In her introduction to Women in a Patriarchal World, Elaine Storkey reminds the reader of the important role that narrative theology has played in “both framing our doctrine and shaping our understanding of faith.” With this reminder she lets the reader know that this (narrative theology) will be the lens from which this collection of stories about women has been written and should be read. After the introduction, the book is separated into Old Testament and New Testament time periods. The author provides excellent examples of the traditional roles of women during those periods and highlights the cultural differences between them. The book is then further organized into stories of twenty-five specific women of the Bible, each one getting their own section, very much like a mini chapter. Each chapter includes scripture references, the biblical narrative with highlights on the woman’s (or women’s) character and life situation, relevance for women today, and then closes with two questions for the reader to ponder and reflect upon personally or within a small group setting.
Storkey offers a mixture of the more popular biblical women’s stories (Rahab, Ruth, Mary the mother of Jesus, the bleeding woman, Martha, and Mary Magdala), and the powerful female narratives that are often overlooked (Zelophehad’s daughters, Abigail, the wise woman of Abel Beth Maakah, Lydia, Priscilla, and Euodia and Syntyche). The narratives are presented chronologically and at times flow seamlessly from one to another. For example, the author first highlights the Hebrew midwives that protect the male, Hebrew babies and then discusses baby Moses and Pharaoh’s daughter.
Storkey is a well-respected researcher, author, philosopher, sociologist, and theologian who is known for her lecturing and broadcasting as well as her writing, particularly in the area of feminist theology. It is with this deep base of knowledge that she can write such potent and timely perspectives on women who, though included in the Bible, are often taught about only from a patriarchal perspective. The author skillfully draws the reader into each woman’s story by weaving scripture and cultural and historical facts together. Then, the author pulls the reader back into the present and offers fresh and timely perspectives from each woman’s narrative that can be seen in the context of life today.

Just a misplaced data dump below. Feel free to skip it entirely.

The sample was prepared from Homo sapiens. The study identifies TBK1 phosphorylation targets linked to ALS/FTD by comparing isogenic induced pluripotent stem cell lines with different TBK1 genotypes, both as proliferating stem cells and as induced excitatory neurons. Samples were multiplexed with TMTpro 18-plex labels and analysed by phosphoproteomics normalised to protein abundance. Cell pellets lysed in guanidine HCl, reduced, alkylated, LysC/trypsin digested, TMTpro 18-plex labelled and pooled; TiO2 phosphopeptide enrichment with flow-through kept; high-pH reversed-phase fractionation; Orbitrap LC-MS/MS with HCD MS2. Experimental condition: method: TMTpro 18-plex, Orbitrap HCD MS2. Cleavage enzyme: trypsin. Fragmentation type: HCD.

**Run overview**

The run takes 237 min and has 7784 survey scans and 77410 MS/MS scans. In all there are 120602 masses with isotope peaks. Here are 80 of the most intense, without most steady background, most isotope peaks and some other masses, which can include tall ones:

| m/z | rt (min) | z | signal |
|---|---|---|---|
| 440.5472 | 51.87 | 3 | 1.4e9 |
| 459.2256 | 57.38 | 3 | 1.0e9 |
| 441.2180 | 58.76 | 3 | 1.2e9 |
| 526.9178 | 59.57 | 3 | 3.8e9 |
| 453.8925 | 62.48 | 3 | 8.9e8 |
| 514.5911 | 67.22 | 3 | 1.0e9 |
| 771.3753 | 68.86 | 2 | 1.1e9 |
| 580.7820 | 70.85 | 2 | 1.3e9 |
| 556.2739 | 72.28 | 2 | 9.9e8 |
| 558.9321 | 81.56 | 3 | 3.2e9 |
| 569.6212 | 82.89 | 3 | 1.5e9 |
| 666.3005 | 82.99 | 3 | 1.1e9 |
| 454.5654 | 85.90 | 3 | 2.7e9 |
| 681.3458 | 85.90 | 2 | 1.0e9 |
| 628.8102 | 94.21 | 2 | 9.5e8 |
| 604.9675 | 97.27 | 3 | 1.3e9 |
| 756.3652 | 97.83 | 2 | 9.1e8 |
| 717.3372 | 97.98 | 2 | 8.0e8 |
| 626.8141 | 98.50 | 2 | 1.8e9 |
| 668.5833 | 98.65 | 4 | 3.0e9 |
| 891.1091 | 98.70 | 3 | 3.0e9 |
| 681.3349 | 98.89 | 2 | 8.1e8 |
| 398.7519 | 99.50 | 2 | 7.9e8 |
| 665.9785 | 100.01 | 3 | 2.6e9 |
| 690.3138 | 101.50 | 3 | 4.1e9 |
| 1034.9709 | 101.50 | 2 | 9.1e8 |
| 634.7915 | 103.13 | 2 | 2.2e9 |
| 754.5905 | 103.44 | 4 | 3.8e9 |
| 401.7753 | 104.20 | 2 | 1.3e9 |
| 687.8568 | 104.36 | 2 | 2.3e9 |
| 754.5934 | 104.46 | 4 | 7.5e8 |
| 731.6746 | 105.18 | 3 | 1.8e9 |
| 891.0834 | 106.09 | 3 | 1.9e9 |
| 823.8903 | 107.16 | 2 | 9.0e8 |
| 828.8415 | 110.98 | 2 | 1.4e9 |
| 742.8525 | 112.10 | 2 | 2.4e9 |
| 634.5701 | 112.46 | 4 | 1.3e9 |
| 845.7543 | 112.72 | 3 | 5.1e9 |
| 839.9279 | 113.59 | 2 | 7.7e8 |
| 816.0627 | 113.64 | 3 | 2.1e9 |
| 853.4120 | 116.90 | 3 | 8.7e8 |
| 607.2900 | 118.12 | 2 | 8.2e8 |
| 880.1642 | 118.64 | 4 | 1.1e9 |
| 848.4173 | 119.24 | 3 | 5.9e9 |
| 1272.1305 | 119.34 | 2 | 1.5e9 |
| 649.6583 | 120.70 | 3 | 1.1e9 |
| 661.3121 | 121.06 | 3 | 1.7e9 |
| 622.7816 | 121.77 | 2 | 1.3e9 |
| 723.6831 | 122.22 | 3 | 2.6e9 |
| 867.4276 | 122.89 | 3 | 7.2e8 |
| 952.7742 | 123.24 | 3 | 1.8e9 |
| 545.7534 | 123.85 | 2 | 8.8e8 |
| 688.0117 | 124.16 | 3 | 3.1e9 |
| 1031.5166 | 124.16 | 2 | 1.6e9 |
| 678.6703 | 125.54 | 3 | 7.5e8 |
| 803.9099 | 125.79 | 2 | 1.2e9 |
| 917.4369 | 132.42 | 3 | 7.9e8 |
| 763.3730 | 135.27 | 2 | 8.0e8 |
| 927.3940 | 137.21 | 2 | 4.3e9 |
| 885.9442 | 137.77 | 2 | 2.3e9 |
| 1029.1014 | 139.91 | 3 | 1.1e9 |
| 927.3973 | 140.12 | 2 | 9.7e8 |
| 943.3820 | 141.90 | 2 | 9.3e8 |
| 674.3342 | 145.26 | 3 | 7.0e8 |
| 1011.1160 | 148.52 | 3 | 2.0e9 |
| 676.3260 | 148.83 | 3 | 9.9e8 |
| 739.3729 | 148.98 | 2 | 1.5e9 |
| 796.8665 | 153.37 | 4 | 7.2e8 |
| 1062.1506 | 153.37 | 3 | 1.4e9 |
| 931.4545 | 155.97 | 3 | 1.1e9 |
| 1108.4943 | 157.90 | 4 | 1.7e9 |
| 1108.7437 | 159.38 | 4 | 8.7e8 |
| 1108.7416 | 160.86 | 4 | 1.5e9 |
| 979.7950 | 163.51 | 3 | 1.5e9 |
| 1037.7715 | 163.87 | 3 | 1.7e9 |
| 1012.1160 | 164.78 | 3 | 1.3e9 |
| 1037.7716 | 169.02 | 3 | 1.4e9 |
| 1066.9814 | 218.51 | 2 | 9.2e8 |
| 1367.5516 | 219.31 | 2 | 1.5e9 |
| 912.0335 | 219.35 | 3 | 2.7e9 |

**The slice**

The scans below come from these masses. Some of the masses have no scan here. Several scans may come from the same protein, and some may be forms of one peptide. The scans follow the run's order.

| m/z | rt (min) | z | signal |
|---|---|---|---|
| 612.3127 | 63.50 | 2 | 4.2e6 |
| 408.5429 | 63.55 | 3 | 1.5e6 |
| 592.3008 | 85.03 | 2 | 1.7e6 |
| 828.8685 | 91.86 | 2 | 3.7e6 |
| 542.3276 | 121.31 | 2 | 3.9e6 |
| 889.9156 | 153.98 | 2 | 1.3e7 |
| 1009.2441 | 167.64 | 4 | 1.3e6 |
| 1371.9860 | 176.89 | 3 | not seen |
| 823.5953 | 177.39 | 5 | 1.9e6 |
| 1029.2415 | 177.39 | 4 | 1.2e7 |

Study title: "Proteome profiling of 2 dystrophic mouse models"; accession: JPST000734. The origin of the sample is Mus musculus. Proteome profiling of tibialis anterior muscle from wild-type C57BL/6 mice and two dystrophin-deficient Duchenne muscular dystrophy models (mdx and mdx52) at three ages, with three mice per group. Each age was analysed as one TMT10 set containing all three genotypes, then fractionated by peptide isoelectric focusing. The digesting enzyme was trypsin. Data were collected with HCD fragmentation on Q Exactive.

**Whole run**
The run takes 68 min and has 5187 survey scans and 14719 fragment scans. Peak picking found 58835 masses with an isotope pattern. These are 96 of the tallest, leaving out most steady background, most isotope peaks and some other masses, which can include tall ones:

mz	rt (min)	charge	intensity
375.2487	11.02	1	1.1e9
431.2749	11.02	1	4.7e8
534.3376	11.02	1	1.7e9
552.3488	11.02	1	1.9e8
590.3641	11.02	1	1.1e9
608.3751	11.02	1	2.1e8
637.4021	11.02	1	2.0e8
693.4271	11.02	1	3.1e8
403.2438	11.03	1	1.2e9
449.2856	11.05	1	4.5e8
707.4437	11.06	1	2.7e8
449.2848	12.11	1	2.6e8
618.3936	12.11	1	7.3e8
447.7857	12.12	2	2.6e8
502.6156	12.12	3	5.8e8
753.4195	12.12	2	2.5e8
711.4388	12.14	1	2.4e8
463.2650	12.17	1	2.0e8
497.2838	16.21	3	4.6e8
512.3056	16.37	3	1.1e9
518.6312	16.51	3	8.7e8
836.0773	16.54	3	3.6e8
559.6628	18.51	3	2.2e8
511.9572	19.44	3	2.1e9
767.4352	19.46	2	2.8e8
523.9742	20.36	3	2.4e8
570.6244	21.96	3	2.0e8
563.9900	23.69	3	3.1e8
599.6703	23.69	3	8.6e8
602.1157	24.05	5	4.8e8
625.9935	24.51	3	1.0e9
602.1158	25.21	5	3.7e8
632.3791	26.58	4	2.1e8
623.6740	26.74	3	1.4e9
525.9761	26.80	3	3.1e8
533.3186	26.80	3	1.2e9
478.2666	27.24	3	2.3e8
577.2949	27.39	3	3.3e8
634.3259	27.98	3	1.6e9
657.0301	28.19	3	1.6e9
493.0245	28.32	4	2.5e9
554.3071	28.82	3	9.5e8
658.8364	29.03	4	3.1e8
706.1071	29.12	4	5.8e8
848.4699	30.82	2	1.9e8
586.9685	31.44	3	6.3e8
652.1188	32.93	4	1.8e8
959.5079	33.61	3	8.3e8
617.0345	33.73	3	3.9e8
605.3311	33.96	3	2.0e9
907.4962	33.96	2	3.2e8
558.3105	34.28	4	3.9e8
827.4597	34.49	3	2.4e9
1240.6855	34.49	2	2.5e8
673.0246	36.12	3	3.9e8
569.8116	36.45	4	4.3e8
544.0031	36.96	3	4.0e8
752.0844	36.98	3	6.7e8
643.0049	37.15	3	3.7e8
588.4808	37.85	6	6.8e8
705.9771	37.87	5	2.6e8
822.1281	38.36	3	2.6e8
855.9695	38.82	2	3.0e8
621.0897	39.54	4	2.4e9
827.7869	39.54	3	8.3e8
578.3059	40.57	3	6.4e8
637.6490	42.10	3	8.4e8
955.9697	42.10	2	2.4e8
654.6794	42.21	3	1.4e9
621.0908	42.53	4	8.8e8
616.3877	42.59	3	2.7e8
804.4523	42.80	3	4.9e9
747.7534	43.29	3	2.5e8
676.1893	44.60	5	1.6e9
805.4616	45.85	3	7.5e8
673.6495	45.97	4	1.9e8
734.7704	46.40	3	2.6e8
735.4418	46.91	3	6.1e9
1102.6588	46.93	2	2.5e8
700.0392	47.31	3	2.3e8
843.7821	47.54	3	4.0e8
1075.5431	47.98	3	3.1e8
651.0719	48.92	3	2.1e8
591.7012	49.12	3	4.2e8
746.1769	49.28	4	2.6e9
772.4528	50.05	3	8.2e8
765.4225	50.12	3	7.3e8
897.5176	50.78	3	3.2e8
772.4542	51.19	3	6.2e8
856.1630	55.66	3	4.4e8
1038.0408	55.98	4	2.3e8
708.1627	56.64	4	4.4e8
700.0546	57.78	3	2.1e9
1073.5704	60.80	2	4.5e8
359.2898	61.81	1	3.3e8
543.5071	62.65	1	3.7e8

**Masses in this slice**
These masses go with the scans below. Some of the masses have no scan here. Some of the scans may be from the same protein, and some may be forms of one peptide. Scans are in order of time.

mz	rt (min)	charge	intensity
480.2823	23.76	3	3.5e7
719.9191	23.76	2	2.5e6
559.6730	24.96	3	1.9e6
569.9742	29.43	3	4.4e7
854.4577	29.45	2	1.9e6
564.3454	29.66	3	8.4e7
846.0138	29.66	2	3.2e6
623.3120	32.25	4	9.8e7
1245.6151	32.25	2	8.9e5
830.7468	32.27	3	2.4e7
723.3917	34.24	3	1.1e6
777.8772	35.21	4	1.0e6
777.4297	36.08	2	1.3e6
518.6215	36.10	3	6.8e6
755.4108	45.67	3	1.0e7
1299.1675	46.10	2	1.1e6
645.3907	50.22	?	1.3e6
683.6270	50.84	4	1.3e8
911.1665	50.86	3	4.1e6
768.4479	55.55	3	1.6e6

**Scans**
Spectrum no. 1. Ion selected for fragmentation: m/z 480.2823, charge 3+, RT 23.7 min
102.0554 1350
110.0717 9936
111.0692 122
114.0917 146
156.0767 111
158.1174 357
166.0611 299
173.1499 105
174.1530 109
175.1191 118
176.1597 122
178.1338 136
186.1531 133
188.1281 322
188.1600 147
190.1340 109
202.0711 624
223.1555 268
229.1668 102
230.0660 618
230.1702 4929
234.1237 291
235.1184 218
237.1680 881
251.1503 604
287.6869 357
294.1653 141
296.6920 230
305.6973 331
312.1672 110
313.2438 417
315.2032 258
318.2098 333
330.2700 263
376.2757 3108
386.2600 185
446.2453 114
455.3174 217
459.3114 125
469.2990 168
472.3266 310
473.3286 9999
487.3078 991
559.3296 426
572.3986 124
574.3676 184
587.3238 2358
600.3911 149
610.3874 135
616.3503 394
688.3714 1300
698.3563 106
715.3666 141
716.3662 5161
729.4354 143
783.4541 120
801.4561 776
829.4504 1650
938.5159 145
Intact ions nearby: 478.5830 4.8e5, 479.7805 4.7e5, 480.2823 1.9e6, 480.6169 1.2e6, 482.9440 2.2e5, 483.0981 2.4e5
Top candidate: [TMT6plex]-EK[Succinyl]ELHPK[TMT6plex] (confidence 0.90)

Knowing the reputation that Storkey has within the theological community, I at times wished she had provided footnotes of her resources for further reading, especially since the style of writing and book format seem to be trying to appeal to both beginner and intermediate audiences. Such readers might benefit from additional resources to learn more about egalitarian beliefs, feminist theology, and narrative theology. In addition, I wish she would have incorporated more commentary about these women from the newer perspectives available from christological, egalitarian, and feminist points of view.
Still, the overall scope of this book, as well as its deep approach to introductory topics far outweigh any minor preferences over narrative discussion or lack of cited resources. The interested and ambitious reader will be able to research the author and find additional information about this style of Bible research and commentary. This book would be extremely useful to egalitarians who are just beginning to learn about the viewpoint of biblical equality as well as those trying to find a reputable, academic author to guide them further on their spiritual and scriptural journey. This book could easily be used as a daily or weekly devotional or also as a Bible study where Storkey’s “chapters” are read before or after the corresponding scripture references. Additionally, the discussion questions after each biblical woman’s story would be a great resource for personal growth or small group discussions.
I would recommend this book to beginner and intermediate egalitarian readers, meaning those who are new to egalitarian beliefs or are curious to learn about those beliefs, as well as readers with a basic understanding of egalitarianism. Storkey’s content and writing style help make the content accessible to these audiences by offering well-researched and complex female narratives in a way that is readable for those from many walks of life and faith backgrounds.